There’s something irresistible about an album that’s been boiled down to its barest, naked self. Last year, Bruno Mars released one of the greatest pop albums of the decade and like the best of his pre-90’s predecessors, managed to keep the scant 9 tracks under a tight 35 minutes: the perfect length for two sides of an LP. The music world is now split on these two methods: those that cut mercilessly to showcase the very cream on today’s unforgiving, but preferred listening medium for music enthusiasts, the vinyl record (Miley Cyrus’s Younger Now, Beth Ditto’s Fake Sugar, Danielle Bradbery’s I Don’t Believe We’ve Met), and those (still) tied to the endless possibilities of the twice-as-able CD, where double the length can mean either creative possibilities and more to love, or a license to bloat (Ellie Goulding’s Delirium, Dua Lipa’s Dua Lipa, Katy Perry’s Witness). This year, Kumi Koda opted for both and neither.

Instead of cramming as many styles and tracks as possible on her new album, Koda released two separate albums in two different styles: W FACE ~inside~, the “ballad” album, and W FACE ~outside~, the “pop” album. It was no question that the latter would appeal more to me, even as Koda and her team crafted one of the least subtle albums of the year without compunction. Aside from one painless slow song, every track is a crack-whizz-pow banger, from the title track on down to the brevity-is-the-soul-of “Cupcake.” I couldn’t have been more surprised, or delighted, to have stuck with Koda’s albums over the years, and finally found one that impressed me from start to finish. More of my thoughts on the album here.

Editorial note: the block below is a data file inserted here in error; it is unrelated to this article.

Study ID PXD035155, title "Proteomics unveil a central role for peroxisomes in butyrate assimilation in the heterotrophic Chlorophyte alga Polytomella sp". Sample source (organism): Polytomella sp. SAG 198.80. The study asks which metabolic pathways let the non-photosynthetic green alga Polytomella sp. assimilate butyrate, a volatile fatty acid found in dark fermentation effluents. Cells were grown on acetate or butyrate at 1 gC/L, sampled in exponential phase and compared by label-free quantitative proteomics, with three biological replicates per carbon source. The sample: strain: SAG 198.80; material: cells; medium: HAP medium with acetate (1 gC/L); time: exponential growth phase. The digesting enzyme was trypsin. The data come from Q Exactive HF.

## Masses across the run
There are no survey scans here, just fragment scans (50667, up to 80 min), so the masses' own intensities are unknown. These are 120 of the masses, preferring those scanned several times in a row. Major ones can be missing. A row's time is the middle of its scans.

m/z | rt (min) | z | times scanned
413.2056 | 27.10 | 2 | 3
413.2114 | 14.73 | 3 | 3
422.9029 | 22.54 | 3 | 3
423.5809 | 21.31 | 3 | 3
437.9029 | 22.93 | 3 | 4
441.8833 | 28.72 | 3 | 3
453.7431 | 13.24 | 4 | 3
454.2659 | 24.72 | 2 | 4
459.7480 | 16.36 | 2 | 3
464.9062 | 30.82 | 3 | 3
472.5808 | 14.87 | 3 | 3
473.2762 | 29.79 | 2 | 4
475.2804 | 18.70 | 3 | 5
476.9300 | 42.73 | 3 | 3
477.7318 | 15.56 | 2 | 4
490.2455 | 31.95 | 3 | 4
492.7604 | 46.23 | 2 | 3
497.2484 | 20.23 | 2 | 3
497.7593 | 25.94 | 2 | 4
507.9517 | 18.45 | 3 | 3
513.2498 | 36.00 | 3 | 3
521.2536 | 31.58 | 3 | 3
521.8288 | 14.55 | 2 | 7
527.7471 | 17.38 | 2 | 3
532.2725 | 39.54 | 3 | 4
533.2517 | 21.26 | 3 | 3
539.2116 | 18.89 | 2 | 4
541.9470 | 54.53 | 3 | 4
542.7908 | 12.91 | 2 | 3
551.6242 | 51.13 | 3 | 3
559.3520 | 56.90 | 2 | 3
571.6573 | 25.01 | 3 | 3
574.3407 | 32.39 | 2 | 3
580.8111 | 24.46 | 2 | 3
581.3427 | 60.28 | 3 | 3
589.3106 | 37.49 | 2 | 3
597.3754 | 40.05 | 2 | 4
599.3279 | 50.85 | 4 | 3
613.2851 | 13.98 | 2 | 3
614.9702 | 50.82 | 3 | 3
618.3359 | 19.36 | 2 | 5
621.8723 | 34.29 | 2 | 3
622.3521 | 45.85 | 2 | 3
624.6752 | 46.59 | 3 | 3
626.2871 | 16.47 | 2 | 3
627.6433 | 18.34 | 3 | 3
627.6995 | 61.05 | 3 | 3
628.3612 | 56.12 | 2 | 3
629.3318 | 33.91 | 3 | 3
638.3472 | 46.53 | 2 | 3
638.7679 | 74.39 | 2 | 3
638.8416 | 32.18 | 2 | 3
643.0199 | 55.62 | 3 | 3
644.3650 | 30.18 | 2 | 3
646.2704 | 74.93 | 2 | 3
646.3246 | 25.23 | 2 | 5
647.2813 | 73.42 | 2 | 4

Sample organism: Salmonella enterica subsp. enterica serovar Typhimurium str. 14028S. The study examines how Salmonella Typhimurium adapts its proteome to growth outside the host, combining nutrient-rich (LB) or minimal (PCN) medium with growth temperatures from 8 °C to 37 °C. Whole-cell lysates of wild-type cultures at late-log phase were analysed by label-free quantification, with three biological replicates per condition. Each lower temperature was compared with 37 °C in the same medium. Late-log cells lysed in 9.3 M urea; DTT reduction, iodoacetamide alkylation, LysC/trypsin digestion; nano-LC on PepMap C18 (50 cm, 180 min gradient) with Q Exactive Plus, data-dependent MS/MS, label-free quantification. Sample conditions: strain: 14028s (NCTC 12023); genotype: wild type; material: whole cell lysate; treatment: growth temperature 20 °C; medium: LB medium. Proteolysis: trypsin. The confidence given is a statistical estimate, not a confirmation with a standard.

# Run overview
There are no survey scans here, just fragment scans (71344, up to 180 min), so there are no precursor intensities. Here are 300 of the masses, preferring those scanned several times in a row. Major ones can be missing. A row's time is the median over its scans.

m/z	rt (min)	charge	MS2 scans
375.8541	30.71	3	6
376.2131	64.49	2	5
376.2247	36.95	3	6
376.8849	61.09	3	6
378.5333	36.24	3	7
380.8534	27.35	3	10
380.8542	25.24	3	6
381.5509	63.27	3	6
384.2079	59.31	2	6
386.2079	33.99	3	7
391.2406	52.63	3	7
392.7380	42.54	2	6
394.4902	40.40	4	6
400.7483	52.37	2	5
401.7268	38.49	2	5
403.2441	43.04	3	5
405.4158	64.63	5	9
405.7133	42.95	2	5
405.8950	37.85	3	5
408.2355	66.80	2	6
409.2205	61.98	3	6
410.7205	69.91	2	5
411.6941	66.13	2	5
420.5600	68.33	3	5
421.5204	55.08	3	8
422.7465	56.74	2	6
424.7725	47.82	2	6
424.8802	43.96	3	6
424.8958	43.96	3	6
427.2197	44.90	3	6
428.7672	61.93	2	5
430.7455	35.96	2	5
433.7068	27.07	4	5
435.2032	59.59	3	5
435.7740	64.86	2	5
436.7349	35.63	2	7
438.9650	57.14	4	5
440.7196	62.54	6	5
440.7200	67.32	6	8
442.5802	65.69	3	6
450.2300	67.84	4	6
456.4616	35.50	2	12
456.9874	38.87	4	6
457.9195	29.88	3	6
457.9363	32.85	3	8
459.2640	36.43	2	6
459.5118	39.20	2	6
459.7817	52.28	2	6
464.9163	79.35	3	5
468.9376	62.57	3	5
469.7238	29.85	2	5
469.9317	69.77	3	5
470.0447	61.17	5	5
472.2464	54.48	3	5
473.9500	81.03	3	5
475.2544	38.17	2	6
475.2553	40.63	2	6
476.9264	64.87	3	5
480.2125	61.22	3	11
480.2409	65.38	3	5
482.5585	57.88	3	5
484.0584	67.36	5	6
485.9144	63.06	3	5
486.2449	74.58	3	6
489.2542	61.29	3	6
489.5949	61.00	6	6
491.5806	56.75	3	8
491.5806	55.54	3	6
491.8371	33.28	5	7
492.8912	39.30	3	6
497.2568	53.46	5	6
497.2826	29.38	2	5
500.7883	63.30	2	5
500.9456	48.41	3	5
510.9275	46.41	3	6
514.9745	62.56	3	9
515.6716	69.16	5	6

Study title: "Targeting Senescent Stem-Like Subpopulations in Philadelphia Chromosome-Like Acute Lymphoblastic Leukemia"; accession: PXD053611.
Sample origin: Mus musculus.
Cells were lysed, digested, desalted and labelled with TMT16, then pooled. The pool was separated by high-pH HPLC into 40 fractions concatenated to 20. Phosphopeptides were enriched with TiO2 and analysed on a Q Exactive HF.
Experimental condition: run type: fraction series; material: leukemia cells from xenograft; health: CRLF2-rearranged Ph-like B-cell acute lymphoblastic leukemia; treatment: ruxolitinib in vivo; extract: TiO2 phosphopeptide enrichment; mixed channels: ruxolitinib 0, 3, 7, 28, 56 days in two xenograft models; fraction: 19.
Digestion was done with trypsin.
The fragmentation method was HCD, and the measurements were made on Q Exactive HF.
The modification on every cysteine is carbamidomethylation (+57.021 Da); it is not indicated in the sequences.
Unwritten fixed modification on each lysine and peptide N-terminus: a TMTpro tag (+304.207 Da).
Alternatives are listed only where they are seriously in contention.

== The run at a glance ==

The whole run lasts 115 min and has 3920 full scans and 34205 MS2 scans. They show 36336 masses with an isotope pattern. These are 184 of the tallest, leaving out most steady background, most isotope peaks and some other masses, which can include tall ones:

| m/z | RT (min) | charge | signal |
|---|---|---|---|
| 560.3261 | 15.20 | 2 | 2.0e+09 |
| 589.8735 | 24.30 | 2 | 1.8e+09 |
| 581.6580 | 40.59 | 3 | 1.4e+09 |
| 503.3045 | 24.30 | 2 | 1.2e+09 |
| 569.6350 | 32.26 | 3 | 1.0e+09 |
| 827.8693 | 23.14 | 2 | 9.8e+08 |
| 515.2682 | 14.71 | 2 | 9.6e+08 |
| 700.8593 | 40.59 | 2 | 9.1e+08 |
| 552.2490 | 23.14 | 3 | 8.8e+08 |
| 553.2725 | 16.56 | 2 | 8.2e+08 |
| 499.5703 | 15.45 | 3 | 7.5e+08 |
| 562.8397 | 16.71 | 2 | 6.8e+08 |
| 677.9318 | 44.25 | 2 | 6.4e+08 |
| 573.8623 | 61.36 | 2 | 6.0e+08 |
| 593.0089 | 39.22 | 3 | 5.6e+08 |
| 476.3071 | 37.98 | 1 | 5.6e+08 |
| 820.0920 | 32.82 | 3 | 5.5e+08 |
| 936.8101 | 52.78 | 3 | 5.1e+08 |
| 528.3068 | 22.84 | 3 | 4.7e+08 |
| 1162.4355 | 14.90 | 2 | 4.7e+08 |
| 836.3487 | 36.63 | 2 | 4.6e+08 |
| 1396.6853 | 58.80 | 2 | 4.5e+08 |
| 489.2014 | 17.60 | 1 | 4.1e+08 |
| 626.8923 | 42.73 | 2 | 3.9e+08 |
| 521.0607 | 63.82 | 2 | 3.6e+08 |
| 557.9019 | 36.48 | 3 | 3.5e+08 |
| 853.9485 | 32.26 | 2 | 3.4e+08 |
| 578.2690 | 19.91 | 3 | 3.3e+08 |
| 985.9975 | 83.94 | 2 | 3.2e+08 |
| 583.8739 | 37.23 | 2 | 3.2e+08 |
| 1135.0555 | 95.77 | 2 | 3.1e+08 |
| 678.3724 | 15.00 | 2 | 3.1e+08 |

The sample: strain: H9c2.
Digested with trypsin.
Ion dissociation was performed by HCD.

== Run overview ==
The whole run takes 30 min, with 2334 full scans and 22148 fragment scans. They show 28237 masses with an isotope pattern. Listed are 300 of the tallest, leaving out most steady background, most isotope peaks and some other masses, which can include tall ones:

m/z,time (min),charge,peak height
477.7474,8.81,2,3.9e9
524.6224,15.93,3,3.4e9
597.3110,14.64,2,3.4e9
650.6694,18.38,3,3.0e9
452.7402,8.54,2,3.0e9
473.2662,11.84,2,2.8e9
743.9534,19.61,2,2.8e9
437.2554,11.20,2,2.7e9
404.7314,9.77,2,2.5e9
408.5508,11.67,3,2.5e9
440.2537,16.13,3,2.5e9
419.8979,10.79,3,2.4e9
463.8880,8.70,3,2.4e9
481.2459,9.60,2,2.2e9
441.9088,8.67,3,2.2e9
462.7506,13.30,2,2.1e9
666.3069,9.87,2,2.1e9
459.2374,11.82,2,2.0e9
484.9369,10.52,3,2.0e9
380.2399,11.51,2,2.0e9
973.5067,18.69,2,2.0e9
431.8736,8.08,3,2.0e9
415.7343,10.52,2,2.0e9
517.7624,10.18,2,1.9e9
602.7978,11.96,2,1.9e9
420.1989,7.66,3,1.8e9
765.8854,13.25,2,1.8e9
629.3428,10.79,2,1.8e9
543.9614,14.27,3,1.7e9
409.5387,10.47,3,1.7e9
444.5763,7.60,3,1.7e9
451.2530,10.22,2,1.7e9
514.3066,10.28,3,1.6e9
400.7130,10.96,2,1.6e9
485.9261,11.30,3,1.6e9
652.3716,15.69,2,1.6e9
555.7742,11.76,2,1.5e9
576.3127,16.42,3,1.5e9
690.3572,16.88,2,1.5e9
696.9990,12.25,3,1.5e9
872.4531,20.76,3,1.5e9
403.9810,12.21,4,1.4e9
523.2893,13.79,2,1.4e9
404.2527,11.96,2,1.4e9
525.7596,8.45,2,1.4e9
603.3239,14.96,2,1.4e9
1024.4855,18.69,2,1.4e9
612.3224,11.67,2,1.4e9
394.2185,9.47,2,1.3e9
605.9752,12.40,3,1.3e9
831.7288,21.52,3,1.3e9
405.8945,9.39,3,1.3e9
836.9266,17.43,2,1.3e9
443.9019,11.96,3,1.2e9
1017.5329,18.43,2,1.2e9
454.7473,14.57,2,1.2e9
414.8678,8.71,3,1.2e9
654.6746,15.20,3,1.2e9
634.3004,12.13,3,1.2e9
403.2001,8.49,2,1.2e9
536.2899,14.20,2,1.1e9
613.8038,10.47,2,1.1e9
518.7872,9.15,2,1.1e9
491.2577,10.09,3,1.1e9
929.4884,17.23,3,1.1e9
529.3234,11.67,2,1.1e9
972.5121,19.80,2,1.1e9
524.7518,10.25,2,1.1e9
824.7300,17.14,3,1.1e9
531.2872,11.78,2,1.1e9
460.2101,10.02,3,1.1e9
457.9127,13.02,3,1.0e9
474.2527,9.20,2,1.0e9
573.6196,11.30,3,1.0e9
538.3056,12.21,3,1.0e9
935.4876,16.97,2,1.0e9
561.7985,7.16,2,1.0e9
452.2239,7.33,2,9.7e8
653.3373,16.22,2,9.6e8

4 PASSPO☆ : Cinema Trip

Ever since PASSPO☆ switched labels, the group has stopped releasing at such a clipped pace, leaving us with a two year gap between their last album Beef or Chicken? (a 2015 top ten album) and this year’s Cinema Trip. Leading with the cheeky zombie-rock singlePlayGround,” the album contains all of the new Nippon Crown singles, including “Mr. Wednesday” and “BACHELORETTE wa Owaranai,” songs that rely on PASSPO☆’s upbeat, fast-paced, breezy hard rock. While the album doesn’t reach the overall brilliance of a classic like One World, there are some really great chances for opulent guitar solos and thick riffs like “NASA! ~Nande Aitsu Suki nan da~” and “Fukutsu no RESISTANCE.” Cinema Trip isn’t as panoramic or colorful as the title would suggest, but it’s another strong offering from one of the few idol groups in Japan that seem to genuinely understand how to craft a brilliant variety of rock styles as opposed to watered down idol rehashes.